What Causes Dry Drunk Syndrome?
Many people who aren’t in recovery from an addiction themselves can often be confused about how a person can be sober and still behave as they did while drunk. It seems more reasonable that, once a person becomes sober, things can only get better.
When a person receives the right treatment, that is more likely to be the case. However, when someone only stops drinking and does not address the underlying causes of their addiction, this can make it harder – if not impossible – for them to change their habits when sober.
Dry drunk syndrome then can often occur as a result of someone not getting the complete care they need to fully overcome their alcohol addiction. In many cases, this is a person who has attempted to stop drinking on their own without professional treatment.
People that don’t receive treatment for their alcoholism may be able to stop drinking, but may still struggle with the negative behaviors and emotions tied to their addiction.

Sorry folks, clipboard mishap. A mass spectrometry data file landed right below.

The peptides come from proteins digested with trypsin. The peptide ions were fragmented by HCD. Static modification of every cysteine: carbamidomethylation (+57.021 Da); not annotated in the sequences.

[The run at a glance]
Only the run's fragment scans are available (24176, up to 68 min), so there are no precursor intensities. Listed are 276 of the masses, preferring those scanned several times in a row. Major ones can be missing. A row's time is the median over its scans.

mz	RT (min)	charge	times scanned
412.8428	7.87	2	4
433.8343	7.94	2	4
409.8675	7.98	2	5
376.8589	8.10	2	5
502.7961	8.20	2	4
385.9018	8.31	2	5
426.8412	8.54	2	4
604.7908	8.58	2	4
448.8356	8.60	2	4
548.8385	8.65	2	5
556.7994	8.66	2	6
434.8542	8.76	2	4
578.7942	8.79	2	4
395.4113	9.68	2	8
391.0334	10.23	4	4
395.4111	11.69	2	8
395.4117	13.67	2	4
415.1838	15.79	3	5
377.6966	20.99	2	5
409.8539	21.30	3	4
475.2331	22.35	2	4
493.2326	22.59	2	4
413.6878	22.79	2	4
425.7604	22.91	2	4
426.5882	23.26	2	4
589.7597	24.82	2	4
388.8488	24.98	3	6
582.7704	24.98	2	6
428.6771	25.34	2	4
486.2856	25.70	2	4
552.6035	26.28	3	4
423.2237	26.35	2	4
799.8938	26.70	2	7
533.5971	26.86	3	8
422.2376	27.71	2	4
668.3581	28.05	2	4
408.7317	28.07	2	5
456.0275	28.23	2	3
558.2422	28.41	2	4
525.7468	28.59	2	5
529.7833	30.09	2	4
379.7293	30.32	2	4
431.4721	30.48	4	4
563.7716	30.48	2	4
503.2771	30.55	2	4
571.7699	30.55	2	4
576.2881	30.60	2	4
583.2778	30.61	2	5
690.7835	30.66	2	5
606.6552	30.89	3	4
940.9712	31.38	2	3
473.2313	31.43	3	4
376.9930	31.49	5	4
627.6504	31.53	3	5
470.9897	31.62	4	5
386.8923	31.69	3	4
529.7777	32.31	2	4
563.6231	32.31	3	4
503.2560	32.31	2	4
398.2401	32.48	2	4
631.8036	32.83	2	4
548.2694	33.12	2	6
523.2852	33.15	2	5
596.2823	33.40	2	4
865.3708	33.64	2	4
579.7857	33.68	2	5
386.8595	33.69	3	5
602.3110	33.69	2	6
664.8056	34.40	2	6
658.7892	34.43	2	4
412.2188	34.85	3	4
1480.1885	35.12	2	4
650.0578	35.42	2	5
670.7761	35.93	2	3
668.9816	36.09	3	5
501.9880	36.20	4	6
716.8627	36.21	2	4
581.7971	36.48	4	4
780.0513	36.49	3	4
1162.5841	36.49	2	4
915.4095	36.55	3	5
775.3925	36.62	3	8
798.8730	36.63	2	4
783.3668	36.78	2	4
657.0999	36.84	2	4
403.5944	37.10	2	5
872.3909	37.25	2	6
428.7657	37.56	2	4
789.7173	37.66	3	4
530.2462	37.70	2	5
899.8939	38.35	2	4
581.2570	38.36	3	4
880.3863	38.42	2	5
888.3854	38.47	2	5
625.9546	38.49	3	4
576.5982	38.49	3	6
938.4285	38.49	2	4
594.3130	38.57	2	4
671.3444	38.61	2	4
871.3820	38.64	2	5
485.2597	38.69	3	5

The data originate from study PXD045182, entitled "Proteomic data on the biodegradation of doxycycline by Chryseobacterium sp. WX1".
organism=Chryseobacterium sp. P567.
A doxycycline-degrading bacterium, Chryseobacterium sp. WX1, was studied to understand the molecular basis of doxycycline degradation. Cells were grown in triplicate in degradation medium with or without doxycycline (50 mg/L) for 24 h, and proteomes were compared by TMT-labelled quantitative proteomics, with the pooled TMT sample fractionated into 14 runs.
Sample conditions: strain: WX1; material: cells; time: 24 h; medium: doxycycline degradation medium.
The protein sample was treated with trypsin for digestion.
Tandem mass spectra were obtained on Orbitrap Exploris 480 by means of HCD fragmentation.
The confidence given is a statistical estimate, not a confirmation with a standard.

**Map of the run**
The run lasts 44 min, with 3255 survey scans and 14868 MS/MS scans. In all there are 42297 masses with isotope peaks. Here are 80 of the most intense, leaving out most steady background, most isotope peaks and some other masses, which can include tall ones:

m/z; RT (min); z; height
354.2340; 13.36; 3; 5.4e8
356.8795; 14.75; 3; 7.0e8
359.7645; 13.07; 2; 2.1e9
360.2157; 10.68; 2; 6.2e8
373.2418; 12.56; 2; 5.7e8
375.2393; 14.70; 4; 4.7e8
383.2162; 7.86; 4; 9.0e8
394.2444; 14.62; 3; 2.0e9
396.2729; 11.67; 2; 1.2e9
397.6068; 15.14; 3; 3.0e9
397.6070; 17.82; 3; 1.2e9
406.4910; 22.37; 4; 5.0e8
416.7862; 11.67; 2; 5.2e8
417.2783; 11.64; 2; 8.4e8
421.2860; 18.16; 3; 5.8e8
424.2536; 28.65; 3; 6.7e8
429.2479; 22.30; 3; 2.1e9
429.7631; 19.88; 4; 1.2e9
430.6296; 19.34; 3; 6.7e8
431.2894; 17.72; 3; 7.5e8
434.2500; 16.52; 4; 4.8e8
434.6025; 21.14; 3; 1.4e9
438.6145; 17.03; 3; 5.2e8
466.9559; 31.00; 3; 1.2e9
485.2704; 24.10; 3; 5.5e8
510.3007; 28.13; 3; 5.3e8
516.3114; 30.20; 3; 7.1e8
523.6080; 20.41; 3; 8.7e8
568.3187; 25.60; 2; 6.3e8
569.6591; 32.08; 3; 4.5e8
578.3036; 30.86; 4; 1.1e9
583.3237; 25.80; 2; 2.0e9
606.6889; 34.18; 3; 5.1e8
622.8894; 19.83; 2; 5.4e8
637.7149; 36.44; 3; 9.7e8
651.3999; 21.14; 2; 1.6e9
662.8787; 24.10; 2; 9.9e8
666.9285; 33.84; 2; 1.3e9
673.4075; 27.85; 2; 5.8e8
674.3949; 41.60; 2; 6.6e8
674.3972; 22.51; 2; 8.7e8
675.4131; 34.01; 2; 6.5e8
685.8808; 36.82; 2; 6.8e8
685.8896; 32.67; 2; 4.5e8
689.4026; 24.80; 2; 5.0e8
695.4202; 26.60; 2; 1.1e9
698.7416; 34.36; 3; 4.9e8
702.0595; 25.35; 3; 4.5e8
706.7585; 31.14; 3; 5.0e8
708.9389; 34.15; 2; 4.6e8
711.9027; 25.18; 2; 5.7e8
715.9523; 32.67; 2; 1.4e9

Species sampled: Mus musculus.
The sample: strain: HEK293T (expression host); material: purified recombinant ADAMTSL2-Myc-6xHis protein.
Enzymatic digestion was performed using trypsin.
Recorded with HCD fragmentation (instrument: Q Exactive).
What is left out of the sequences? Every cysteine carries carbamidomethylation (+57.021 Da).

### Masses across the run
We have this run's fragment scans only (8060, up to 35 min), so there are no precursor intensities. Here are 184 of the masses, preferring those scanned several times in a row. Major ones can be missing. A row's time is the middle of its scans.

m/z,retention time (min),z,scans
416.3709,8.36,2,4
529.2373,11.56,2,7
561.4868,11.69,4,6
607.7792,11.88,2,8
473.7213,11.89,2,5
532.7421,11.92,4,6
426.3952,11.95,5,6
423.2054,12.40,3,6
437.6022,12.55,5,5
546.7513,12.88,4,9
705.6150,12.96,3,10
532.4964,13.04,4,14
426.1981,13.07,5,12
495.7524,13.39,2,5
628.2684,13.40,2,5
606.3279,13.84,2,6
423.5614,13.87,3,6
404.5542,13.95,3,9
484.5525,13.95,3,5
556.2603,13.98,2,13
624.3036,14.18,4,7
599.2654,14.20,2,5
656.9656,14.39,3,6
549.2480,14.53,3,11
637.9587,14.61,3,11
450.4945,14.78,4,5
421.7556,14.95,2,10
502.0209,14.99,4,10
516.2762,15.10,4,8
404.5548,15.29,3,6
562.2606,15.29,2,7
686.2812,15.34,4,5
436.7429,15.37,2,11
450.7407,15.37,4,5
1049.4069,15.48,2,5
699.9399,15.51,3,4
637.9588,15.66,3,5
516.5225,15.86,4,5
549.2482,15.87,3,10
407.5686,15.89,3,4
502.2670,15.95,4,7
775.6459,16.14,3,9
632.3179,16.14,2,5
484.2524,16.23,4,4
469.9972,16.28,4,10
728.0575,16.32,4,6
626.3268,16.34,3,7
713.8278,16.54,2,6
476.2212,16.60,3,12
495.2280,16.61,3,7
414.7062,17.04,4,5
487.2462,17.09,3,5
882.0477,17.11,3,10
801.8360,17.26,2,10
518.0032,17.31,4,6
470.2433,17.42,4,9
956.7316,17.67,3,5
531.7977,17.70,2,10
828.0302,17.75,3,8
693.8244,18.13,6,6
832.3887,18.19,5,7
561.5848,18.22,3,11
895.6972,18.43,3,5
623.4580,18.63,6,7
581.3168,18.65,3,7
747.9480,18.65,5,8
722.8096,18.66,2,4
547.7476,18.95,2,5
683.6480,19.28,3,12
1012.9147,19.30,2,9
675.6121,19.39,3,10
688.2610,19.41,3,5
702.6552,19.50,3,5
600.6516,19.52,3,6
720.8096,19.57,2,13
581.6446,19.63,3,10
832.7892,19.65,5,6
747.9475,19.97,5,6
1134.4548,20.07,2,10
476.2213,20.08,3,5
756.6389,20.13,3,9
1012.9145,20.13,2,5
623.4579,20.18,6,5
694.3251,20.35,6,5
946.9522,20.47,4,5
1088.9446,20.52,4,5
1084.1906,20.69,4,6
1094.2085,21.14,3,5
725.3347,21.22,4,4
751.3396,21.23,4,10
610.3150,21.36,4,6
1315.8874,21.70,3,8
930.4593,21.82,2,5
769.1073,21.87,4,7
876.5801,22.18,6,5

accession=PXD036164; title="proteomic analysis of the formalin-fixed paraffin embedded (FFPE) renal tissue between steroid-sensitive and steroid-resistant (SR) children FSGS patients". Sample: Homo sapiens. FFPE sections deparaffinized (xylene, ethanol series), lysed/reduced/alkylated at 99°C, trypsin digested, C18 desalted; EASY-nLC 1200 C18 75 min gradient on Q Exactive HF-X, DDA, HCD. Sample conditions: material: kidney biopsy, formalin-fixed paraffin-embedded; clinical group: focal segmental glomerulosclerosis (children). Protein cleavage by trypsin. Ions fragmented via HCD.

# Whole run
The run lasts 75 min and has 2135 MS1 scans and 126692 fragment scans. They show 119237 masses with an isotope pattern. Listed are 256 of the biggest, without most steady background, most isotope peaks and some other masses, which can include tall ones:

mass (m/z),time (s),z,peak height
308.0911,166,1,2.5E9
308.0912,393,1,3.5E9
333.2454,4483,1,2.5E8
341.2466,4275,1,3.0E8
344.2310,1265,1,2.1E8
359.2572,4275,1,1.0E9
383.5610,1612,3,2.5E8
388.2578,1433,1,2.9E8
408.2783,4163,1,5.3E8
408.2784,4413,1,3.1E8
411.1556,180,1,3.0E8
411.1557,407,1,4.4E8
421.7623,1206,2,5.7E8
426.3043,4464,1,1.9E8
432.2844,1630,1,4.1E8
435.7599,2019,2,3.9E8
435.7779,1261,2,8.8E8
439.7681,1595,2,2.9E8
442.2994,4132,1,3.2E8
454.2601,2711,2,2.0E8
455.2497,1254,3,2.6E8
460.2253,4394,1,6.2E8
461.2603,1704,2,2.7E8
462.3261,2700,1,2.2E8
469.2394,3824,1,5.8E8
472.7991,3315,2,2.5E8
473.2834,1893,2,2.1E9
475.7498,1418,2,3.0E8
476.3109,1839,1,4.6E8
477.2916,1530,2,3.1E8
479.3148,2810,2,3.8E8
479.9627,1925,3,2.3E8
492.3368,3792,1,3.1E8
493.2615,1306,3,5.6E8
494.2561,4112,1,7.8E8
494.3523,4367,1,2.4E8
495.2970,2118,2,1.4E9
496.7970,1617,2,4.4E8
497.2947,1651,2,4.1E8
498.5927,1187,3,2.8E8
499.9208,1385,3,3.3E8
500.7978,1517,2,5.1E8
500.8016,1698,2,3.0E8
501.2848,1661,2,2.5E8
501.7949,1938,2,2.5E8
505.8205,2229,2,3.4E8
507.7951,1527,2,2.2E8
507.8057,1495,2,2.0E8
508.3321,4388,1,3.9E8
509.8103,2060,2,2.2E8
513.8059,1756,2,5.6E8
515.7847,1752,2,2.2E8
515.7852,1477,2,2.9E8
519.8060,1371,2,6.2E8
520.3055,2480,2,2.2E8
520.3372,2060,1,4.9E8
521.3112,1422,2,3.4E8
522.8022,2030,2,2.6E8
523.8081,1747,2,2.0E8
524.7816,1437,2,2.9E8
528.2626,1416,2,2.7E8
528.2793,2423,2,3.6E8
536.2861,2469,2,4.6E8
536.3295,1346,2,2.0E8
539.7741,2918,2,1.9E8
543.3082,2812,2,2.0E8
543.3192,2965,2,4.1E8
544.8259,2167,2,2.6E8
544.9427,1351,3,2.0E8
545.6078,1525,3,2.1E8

Get treatment when
and how you need it.
Dry Drunk Symptoms And Signs
Dry drunk syndrome is different from moodiness or having an off day in sobriety. It is normal to have days that are more challenging than others.
Many symptoms of a dry drunk are similar to those of someone who is still addicted to alcohol. While a person may not be physically dependent on alcohol and actively drinking, many emotional or behavioral symptoms may still be present.
Some common signs and symptoms of dry drunk syndrome include:
- general negative outlook
- engaging in risky or dangerous behaviors
- replacing alcohol with another vice (e.g. drugs, food, sex, excessive internet use)
- expressing longing for their past drinking days
- acting selfishly
- making harsh judgments about themselves or others
- having unrealistic expectations about recovery